- Some people set their goals too high. For example, aiming to run a marathon. This may take too much time, you may lose enthusiasm, and physical activity may become a drudge. Be aware of this pitfall.
- Use everyday activities as part of your physical activity programme. Consider a brisk walk to work or to the shops instead of using a car or bus; take the stairs in the office or shopping centre and not the lift, etc. Reduce the amount of time that you spend being inactive (watching TV, sitting in front of a computer screen, etc).
- Remember to include some muscle-strengthening exercises.
- Talk to your doctor or practice nurse about any groups or initiatives in your local area. For example, Exercise Referral Schemes run in some areas. They are programmes designed especially for people with various medical conditions (such as asthma, high blood pressure, type 2 diabetes, chronic obstructive pulmonary disease, anxiety, depression or obesity) who may benefit from increasing their physical activity levels. There are also a number of government campaigns and initiatives aimed at increasing physical activity levels in everyone. Details can be found below.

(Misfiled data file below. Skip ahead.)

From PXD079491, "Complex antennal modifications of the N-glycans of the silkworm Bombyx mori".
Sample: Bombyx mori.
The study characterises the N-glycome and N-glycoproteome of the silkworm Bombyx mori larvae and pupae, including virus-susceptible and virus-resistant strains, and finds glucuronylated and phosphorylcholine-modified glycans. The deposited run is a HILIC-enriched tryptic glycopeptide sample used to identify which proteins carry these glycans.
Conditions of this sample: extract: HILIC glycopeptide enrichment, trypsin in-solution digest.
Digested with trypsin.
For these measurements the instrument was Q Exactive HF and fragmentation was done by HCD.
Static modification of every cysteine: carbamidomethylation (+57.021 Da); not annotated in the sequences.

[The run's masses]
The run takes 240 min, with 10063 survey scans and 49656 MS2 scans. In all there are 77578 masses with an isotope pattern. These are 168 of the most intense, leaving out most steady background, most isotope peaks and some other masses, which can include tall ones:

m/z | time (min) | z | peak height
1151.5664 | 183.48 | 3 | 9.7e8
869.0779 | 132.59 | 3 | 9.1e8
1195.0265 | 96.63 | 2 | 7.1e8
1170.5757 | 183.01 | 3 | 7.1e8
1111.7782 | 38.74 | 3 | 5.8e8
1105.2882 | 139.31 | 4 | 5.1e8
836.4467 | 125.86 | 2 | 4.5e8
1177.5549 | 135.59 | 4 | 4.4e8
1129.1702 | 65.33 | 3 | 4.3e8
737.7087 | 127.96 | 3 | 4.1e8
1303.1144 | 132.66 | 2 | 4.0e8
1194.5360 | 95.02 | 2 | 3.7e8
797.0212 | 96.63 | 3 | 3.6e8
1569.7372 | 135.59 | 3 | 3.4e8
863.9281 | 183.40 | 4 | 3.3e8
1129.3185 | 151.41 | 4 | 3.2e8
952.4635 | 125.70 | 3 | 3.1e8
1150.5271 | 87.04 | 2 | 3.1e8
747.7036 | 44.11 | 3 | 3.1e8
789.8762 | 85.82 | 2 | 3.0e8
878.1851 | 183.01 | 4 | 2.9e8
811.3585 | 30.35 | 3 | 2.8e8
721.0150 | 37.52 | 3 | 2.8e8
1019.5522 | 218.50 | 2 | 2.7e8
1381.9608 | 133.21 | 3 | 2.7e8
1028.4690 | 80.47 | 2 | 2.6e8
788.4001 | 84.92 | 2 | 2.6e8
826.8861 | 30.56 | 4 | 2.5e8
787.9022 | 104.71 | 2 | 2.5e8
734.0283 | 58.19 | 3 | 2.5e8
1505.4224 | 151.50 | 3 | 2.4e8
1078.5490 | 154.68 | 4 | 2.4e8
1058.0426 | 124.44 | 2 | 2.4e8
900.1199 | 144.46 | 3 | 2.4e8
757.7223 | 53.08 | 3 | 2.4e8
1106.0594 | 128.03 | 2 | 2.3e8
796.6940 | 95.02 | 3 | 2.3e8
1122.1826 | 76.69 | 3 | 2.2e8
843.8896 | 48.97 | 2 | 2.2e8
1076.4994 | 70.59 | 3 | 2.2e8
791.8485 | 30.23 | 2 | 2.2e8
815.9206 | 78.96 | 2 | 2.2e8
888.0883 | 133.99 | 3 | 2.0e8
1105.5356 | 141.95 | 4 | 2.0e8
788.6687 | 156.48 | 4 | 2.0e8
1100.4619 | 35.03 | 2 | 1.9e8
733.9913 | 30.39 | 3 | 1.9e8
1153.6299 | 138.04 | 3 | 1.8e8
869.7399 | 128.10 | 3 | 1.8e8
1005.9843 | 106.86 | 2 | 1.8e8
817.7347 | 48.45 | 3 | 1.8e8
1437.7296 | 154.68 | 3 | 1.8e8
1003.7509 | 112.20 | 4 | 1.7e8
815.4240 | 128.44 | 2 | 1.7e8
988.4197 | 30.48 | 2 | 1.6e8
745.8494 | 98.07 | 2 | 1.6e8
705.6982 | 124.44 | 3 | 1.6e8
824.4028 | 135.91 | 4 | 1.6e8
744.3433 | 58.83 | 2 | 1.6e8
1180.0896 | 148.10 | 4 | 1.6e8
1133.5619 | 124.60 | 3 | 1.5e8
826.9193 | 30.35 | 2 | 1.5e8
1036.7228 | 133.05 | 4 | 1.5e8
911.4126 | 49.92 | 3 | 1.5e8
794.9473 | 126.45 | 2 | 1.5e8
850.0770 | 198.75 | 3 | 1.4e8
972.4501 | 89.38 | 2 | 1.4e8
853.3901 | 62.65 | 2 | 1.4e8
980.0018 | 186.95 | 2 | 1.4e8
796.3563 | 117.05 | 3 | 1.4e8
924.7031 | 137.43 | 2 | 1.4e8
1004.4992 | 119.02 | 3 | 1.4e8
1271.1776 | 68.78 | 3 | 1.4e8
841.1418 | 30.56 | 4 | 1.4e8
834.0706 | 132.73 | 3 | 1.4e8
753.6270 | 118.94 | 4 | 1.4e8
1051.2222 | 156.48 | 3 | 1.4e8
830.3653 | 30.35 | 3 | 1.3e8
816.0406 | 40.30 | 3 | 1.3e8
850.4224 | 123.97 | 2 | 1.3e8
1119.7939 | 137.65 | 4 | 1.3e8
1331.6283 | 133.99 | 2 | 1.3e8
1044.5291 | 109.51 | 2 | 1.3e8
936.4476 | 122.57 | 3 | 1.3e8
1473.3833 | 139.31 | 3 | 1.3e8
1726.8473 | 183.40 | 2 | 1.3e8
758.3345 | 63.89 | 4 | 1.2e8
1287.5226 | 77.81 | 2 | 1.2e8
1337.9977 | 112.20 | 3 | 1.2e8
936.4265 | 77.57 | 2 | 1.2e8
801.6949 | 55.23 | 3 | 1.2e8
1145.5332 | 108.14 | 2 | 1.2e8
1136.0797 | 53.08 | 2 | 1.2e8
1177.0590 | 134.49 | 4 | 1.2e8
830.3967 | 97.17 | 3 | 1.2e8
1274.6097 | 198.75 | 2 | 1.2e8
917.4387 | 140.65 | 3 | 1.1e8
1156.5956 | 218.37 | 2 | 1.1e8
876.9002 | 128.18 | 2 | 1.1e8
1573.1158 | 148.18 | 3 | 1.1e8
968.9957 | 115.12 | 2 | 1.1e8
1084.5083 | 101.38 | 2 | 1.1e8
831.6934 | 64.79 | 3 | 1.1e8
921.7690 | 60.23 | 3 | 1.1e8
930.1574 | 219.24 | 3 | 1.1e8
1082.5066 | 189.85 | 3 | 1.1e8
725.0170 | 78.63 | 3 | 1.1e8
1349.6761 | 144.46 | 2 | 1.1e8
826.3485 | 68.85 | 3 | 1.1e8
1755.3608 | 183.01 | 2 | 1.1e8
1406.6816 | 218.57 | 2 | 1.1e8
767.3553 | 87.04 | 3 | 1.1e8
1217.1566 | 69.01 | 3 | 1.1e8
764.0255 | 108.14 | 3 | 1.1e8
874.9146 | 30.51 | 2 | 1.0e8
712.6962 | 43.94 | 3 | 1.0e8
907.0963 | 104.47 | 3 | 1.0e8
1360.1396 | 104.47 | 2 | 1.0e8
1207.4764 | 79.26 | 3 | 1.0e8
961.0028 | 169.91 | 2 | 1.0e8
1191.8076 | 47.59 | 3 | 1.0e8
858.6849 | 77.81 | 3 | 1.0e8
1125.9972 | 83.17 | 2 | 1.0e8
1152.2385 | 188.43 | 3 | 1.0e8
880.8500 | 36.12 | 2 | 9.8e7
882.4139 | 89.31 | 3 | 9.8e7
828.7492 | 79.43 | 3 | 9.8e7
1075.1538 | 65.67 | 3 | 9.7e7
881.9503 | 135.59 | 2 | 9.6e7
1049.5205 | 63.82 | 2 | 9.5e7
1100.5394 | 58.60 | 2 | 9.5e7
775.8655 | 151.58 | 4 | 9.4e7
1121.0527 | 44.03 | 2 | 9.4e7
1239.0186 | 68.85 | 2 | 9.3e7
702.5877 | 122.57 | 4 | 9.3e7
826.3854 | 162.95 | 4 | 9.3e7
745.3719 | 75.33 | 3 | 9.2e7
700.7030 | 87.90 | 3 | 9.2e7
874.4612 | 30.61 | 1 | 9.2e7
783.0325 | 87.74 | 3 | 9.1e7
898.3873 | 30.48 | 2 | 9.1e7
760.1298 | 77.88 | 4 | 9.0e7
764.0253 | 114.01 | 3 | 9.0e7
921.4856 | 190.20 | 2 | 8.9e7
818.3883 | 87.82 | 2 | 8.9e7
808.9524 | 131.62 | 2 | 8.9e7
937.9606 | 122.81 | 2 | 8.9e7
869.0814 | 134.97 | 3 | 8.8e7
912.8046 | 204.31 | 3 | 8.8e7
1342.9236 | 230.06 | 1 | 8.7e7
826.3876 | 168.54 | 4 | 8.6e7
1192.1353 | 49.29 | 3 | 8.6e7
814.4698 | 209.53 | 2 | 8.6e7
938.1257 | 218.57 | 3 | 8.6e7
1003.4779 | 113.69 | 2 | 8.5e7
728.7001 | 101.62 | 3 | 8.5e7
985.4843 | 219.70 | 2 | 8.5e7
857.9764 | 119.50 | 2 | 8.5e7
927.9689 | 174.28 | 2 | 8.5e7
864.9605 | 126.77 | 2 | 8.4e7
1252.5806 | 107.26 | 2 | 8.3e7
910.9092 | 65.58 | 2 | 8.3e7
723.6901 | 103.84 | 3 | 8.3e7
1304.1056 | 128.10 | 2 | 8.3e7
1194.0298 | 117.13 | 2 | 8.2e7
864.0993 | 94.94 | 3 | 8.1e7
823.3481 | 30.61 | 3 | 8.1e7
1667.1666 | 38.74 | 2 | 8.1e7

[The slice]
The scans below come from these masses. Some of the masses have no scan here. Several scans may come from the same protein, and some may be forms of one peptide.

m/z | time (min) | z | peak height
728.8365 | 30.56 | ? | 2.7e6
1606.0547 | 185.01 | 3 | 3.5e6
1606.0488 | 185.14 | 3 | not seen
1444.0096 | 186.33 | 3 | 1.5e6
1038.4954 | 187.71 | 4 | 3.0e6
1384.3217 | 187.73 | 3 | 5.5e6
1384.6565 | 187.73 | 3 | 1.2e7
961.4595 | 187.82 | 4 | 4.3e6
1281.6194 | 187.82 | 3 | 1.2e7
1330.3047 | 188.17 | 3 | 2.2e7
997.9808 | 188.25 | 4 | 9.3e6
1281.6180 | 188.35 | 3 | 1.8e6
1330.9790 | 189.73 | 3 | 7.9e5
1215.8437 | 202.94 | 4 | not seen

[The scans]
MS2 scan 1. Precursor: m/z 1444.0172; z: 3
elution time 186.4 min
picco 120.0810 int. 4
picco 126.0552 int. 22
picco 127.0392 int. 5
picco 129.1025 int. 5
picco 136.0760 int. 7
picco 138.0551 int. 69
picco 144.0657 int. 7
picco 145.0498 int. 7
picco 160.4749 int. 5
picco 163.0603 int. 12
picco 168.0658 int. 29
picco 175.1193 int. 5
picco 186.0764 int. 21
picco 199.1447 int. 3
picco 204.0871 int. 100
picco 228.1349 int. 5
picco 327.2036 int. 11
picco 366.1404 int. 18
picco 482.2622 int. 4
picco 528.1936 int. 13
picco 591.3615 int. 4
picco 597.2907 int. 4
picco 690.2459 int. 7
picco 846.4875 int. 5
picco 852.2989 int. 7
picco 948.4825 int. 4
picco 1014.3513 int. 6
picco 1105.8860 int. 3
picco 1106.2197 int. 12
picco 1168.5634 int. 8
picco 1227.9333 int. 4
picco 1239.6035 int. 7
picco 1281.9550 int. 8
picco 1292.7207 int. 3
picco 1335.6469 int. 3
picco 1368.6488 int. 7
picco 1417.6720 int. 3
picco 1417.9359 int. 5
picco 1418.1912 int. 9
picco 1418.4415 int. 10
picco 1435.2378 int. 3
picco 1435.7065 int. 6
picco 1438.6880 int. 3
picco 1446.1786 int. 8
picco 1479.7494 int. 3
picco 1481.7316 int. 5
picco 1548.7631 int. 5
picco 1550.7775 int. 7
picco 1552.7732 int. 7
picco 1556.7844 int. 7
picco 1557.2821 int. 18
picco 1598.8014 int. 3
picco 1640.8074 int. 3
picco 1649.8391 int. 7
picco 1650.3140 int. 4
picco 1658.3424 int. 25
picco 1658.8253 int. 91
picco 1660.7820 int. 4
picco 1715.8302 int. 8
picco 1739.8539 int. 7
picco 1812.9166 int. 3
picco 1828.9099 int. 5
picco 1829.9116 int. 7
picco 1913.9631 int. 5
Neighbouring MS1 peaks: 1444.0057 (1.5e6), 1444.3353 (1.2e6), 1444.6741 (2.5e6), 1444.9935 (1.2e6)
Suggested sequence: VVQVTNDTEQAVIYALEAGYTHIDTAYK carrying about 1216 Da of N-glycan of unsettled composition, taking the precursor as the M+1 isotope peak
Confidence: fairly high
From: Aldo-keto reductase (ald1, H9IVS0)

Using a pedometer
A pedometer is a small device, usually worn on a belt, that counts the number of steps that you have taken, by sensing the motion of your hips. Many people find it a useful tool to help with motivation and monitoring when trying to increase their physical activity levels.
Wearing a pedometer on an average day can give you a baseline for the number of steps that you generally take. A very sedentary person will take between 1,000-3,000 steps per day. However, most people are in the range of 4,000-6,000 steps per day.
About 30 minutes of brisk walking should be around 3,000 steps. So, a good target could be to add 3,000 steps to your baseline number and aim for this. You may want gradually to build up by increments of 500-1,000 steps. The magic number to aim for in the end is at least 10,000 steps per day. It is thought that if you can manage this, it will help to keep you fit and healthy.
New research about people with a sedentary lifestyle
Recent research has suggested that a sedentary lifestyle in general may have adverse health effects even if you do the recommended amounts of moderate exercise. A sedentary lifestyle may still increase your risk of obesity, diabetes, heart disease and cancer.